It’s not Easy Being Indie

Often I read articles or blog posts about independent eBook authors who’re making it big, selling 100,000 or more eBooks in less than a year, receiving six-figure offers from major publishers, or landing movie deals. My spirits are lifted and hopes rekindled by such news. However, I quickly remind myself that for every one of these fortunate (and, no doubt, hard-working) authors who are hitting the Big Time, there are thousands of others who are refreshing their Kindle Data Publishing dashboards every few minutes and wondering why their sales numbers haven’t changed in days.

 Truth be told, I’ve spent most of my self-publishing time on neither end of that sales spectrum (though I admit to being a numbers checker). So I thought I’d offer a glimpse of what middle ground looks like. 

I’ve written three humor books and one short collection of, I’m almost (but not quite) ashamed to admit, bathroom humor essays. What began as a silly newspaper column grew into a full-time obsession when I wrote my first book, Driving on the Wrong Side of the Road. I didn’t set out to become a humorist. But I don’t need to tell you what happens to plans. Right? 

Initially, I didn’t fully appreciate my book market size and competition. To give you an idea of what I’m talking about, here are a few statistics: According to Amazon’s category listing details, as of today, there are 18,223 humor books available on Kindle. In the past ninety days, 2,939 of those titles were added to the Kindle store.

 For my eBooks to simply maintain their rankings, I must constantly outsell the new titles coming on board. This means that every time Tina Fey, Chelsea Handler, Ellen DeGeneres, or Jenny McCarthy releases a new book, my books lose whatever position and ranking they’ve previously built. I wish these famous folks would just be content with their awards, TV shows, and stage appearances. But, sadly (for me), they’re not.

 Flipping through the TV channels last night, I paused to catch a glimpse of an Oprah rerun. There sat Jenny McCarthy, looking all gorgeous and well-rehearsed as she discussed her latest release with the Queen of Book Marketing. I folded my arms and tried my best not to be a “hater” (or a “hate her”). Humorists like me don’t get invitations to promote our books on Oprah. We get asked to provide free speeches at ladies’ garden club luncheons.

 Oh, sure, I once garnered mild interest from a top-tier literary agent. But in the end, the woman said my “platform” wasn’t big enough. I wanted to say, “Oh, yeah? Well, my caboose is!” But I doubt that would have helped my case.

What the agent was telling me was this; I didn’t perform stand-up comedy, and I lacked my own radio and television show. My material was good, but without a blog like Snooky’s (Okay, her name wasn’t tossed out—but I got the drift.), this businesswoman feared I’d be a tough sell. Most likely, she was right.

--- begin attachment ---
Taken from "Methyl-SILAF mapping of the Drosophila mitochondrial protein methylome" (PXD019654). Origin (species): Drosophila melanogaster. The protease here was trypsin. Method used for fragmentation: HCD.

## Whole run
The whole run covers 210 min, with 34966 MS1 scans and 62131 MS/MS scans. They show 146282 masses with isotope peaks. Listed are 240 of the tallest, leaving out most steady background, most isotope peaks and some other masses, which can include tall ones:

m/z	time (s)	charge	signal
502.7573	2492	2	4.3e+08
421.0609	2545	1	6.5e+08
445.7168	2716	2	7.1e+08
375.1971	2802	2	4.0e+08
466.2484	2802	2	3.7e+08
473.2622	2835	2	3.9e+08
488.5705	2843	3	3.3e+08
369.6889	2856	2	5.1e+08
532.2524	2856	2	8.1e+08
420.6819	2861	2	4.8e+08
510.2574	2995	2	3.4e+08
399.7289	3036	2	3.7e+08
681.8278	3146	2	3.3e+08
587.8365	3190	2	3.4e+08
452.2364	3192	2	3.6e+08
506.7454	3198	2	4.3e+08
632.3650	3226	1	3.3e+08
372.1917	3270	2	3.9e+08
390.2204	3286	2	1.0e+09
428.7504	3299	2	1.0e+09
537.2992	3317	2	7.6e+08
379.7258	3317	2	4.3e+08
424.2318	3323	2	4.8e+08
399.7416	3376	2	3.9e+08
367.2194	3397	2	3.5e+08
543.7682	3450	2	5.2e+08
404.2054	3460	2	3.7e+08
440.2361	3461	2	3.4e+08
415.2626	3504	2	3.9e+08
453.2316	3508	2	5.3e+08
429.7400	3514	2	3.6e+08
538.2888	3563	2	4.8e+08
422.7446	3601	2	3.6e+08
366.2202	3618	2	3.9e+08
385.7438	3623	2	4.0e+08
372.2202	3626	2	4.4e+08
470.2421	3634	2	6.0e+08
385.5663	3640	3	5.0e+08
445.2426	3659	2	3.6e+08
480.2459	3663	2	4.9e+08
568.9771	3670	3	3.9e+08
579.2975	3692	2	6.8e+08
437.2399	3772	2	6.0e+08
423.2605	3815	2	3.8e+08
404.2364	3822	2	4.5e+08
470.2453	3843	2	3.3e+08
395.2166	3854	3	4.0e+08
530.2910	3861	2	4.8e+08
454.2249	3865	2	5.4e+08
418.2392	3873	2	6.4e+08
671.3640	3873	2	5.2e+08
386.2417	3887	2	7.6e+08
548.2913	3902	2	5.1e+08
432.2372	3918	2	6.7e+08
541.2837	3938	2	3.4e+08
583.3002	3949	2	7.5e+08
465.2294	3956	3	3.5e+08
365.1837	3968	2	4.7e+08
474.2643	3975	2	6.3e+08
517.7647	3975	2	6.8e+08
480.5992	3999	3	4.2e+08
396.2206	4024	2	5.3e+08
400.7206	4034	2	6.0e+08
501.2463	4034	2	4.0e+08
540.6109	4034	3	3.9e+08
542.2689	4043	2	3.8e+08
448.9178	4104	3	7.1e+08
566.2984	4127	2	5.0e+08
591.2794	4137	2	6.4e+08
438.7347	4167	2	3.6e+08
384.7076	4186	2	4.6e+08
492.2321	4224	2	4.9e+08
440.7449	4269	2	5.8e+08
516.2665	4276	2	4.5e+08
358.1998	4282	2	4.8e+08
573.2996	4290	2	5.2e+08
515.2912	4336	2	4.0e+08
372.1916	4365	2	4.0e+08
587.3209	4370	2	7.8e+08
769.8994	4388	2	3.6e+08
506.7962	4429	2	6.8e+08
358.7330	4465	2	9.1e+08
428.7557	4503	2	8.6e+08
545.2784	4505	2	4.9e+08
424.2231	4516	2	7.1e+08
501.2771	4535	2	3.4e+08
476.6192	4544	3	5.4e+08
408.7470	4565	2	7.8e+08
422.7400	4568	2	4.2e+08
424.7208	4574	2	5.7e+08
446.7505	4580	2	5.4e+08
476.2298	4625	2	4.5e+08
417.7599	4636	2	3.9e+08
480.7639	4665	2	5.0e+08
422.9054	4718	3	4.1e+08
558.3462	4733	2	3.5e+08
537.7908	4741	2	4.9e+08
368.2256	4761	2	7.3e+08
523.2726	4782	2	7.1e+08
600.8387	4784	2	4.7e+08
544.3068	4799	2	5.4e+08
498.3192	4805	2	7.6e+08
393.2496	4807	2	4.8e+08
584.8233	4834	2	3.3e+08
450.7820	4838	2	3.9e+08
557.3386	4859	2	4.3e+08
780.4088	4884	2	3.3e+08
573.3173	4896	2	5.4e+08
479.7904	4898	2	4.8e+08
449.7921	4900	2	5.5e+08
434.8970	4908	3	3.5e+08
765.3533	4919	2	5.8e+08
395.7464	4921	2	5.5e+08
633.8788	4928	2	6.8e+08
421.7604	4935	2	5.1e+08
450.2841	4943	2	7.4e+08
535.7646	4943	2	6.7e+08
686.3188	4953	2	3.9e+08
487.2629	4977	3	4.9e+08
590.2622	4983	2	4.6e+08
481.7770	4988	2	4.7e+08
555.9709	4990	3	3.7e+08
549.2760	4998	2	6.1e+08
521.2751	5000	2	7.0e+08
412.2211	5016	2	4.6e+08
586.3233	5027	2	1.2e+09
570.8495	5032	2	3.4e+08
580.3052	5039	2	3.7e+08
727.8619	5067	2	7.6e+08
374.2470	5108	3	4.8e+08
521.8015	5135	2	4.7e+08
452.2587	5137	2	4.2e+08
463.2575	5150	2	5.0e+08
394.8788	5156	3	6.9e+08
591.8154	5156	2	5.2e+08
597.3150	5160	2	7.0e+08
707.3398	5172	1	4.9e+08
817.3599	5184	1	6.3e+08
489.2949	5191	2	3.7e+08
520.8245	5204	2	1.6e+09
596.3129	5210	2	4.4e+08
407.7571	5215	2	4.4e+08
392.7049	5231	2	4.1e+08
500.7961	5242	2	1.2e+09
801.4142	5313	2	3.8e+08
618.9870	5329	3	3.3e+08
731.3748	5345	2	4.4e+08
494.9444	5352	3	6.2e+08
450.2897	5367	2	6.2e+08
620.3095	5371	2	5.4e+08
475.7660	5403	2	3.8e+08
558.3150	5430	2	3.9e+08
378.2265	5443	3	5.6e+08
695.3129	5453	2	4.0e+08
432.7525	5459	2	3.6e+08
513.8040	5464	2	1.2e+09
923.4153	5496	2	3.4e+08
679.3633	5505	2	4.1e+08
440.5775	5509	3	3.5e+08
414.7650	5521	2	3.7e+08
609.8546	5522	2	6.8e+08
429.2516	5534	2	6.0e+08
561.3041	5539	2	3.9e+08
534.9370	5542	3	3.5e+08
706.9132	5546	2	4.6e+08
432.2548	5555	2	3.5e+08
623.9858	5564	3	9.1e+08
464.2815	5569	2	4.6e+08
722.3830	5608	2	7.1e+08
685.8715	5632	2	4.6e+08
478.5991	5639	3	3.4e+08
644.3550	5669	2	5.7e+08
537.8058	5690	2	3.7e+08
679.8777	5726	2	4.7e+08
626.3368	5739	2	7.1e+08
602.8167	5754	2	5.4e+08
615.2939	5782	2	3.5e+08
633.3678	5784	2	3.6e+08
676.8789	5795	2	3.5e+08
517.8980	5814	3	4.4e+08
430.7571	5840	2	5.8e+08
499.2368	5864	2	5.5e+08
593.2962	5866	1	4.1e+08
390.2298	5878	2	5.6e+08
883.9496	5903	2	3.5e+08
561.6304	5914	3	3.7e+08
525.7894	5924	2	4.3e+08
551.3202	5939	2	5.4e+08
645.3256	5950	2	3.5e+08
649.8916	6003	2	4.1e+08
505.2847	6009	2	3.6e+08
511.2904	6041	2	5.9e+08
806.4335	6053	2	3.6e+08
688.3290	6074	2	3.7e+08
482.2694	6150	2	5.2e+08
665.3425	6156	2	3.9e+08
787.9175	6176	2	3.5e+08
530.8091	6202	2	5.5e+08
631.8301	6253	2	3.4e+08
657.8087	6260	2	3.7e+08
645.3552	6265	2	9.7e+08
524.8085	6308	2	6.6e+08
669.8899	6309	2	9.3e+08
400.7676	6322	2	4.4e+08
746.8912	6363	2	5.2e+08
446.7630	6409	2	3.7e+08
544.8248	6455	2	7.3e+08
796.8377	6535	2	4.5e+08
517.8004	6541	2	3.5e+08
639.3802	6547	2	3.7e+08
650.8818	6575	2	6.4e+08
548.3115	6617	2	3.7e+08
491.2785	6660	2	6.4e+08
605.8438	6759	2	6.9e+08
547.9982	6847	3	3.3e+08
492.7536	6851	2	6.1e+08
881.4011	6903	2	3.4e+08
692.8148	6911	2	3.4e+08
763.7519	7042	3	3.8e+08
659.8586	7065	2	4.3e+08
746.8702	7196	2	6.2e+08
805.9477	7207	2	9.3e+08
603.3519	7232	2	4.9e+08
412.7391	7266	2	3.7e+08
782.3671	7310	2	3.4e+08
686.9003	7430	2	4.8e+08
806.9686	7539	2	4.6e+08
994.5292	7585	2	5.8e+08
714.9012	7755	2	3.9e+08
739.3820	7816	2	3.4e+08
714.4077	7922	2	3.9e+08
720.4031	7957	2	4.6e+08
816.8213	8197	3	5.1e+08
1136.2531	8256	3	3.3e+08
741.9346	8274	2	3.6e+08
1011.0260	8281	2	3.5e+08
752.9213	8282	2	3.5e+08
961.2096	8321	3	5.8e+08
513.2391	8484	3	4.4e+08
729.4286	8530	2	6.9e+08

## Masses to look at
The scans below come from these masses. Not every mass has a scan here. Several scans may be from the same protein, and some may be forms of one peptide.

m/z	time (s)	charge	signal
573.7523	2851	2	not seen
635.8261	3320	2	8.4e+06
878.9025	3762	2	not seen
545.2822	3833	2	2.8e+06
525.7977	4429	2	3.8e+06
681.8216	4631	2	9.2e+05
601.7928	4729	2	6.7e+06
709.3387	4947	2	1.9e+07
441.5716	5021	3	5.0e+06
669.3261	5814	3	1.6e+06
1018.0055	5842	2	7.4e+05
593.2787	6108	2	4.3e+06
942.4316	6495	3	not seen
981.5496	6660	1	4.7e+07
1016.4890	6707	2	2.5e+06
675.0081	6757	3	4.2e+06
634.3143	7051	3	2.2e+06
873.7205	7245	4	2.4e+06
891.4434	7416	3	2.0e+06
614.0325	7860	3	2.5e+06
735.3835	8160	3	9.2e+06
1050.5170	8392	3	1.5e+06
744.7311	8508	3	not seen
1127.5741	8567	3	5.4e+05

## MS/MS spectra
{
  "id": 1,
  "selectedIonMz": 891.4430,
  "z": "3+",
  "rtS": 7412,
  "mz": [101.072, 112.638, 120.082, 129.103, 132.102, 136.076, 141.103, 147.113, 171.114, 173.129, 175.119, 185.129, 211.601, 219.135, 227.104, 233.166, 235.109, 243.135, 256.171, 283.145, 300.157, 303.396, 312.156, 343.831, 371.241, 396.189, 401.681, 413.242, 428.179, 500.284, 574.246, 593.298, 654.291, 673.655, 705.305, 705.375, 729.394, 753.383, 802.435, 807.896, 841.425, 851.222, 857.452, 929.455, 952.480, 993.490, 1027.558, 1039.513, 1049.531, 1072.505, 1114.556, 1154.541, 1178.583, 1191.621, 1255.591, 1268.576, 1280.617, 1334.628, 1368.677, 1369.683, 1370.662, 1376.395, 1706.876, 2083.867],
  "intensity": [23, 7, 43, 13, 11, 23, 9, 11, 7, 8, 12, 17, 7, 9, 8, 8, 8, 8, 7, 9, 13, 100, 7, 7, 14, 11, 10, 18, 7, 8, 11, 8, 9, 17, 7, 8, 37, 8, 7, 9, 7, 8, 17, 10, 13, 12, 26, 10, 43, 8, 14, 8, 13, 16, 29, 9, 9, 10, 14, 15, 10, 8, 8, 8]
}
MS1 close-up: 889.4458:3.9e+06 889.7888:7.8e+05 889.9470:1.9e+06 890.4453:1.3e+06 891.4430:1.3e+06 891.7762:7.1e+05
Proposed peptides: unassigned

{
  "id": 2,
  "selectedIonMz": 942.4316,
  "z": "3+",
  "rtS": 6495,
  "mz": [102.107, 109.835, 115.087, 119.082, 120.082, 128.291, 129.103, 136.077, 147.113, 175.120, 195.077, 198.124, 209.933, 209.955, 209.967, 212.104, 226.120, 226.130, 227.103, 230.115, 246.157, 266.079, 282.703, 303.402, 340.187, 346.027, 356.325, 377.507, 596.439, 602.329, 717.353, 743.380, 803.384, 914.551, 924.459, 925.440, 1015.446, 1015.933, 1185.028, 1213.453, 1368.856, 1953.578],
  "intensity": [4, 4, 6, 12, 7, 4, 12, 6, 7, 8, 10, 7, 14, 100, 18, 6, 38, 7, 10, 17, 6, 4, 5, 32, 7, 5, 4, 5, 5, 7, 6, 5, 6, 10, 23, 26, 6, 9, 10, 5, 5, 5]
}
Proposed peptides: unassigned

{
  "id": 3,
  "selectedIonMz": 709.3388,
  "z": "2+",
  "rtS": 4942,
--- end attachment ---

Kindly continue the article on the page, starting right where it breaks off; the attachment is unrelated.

After that exciting but big miss, I forgot about agents and dared to publish my own work.

 Some suggest my paperback books have sold well, for an “unknown” author. Sales figures have been less than stellar, though, if you ask me. Nonetheless, in 2010, I decided to release Driving, my first book, in eBook format. With no previous formatting knowledge, I followed the Kindle and Smashwords publishing guidelines to make my book available through multiple outlets. I had no idea what to expect, but I figured I had nothing to lose . . . other than maybe a little despair.

 To my surprise and delight, readers found me!

 I’m not entirely sure how this happened. I did no advertising, other than on my own website (which was getting all of  three hits per day). The only people who seemed to be visiting my blog were ones offering to enhance male performance. My family (excluding my husband) and most of my friends paid zero attention to what I’d written and even less to how they might help me spread word of my books. 

It wasn’t until I received my first sales report from Smashwords that I realized Driving was selling overseas. Through Smashwords’ distribution arrangement with Apple, the book was selling in the U.K. and Canada! How were these audiences finding me? They weren’t visiting my website or blog, to be sure. I could see the number of visits posted on each site. Something else was leading readers to my work. But what?

 I wondered what might happen if I did a little advertising.

 Some research led me to Kindle Nation Daily, Daily Cheap Reads, The Frugal eReader, Red Adept Reviews, and Kindleboards.com, where I tested the waters with various sponsorship ads and banners. Over the next four months, I rotated my books’ exposures through these channels. Each ad produced a bump in sales, followed by a tapering off. But the lift was enough to get my books off the ground and into their Amazon categories’ top 100 lists.

One year after the eBook launch of Driving, this title is currently #167 in Amazon’s Kindle humor category. (That is among all 18,223 titles.) Today the book is sitting at #21 in Amazon’s Kindle humor essays listings and #8 in humor/parenting.  

Despite my book sales success, I have not sold 100,000 eBooks. Nobody has offered me a movie deal. Playboy hasn’t asked me to pose nude, either. (And if they do, the answer is “ARE YOU CRAZY?”) Oprah doesn’t, and likely never will, know that I exist. But thousands of readers do. And I am humbled and sufficiently awed by that knowledge.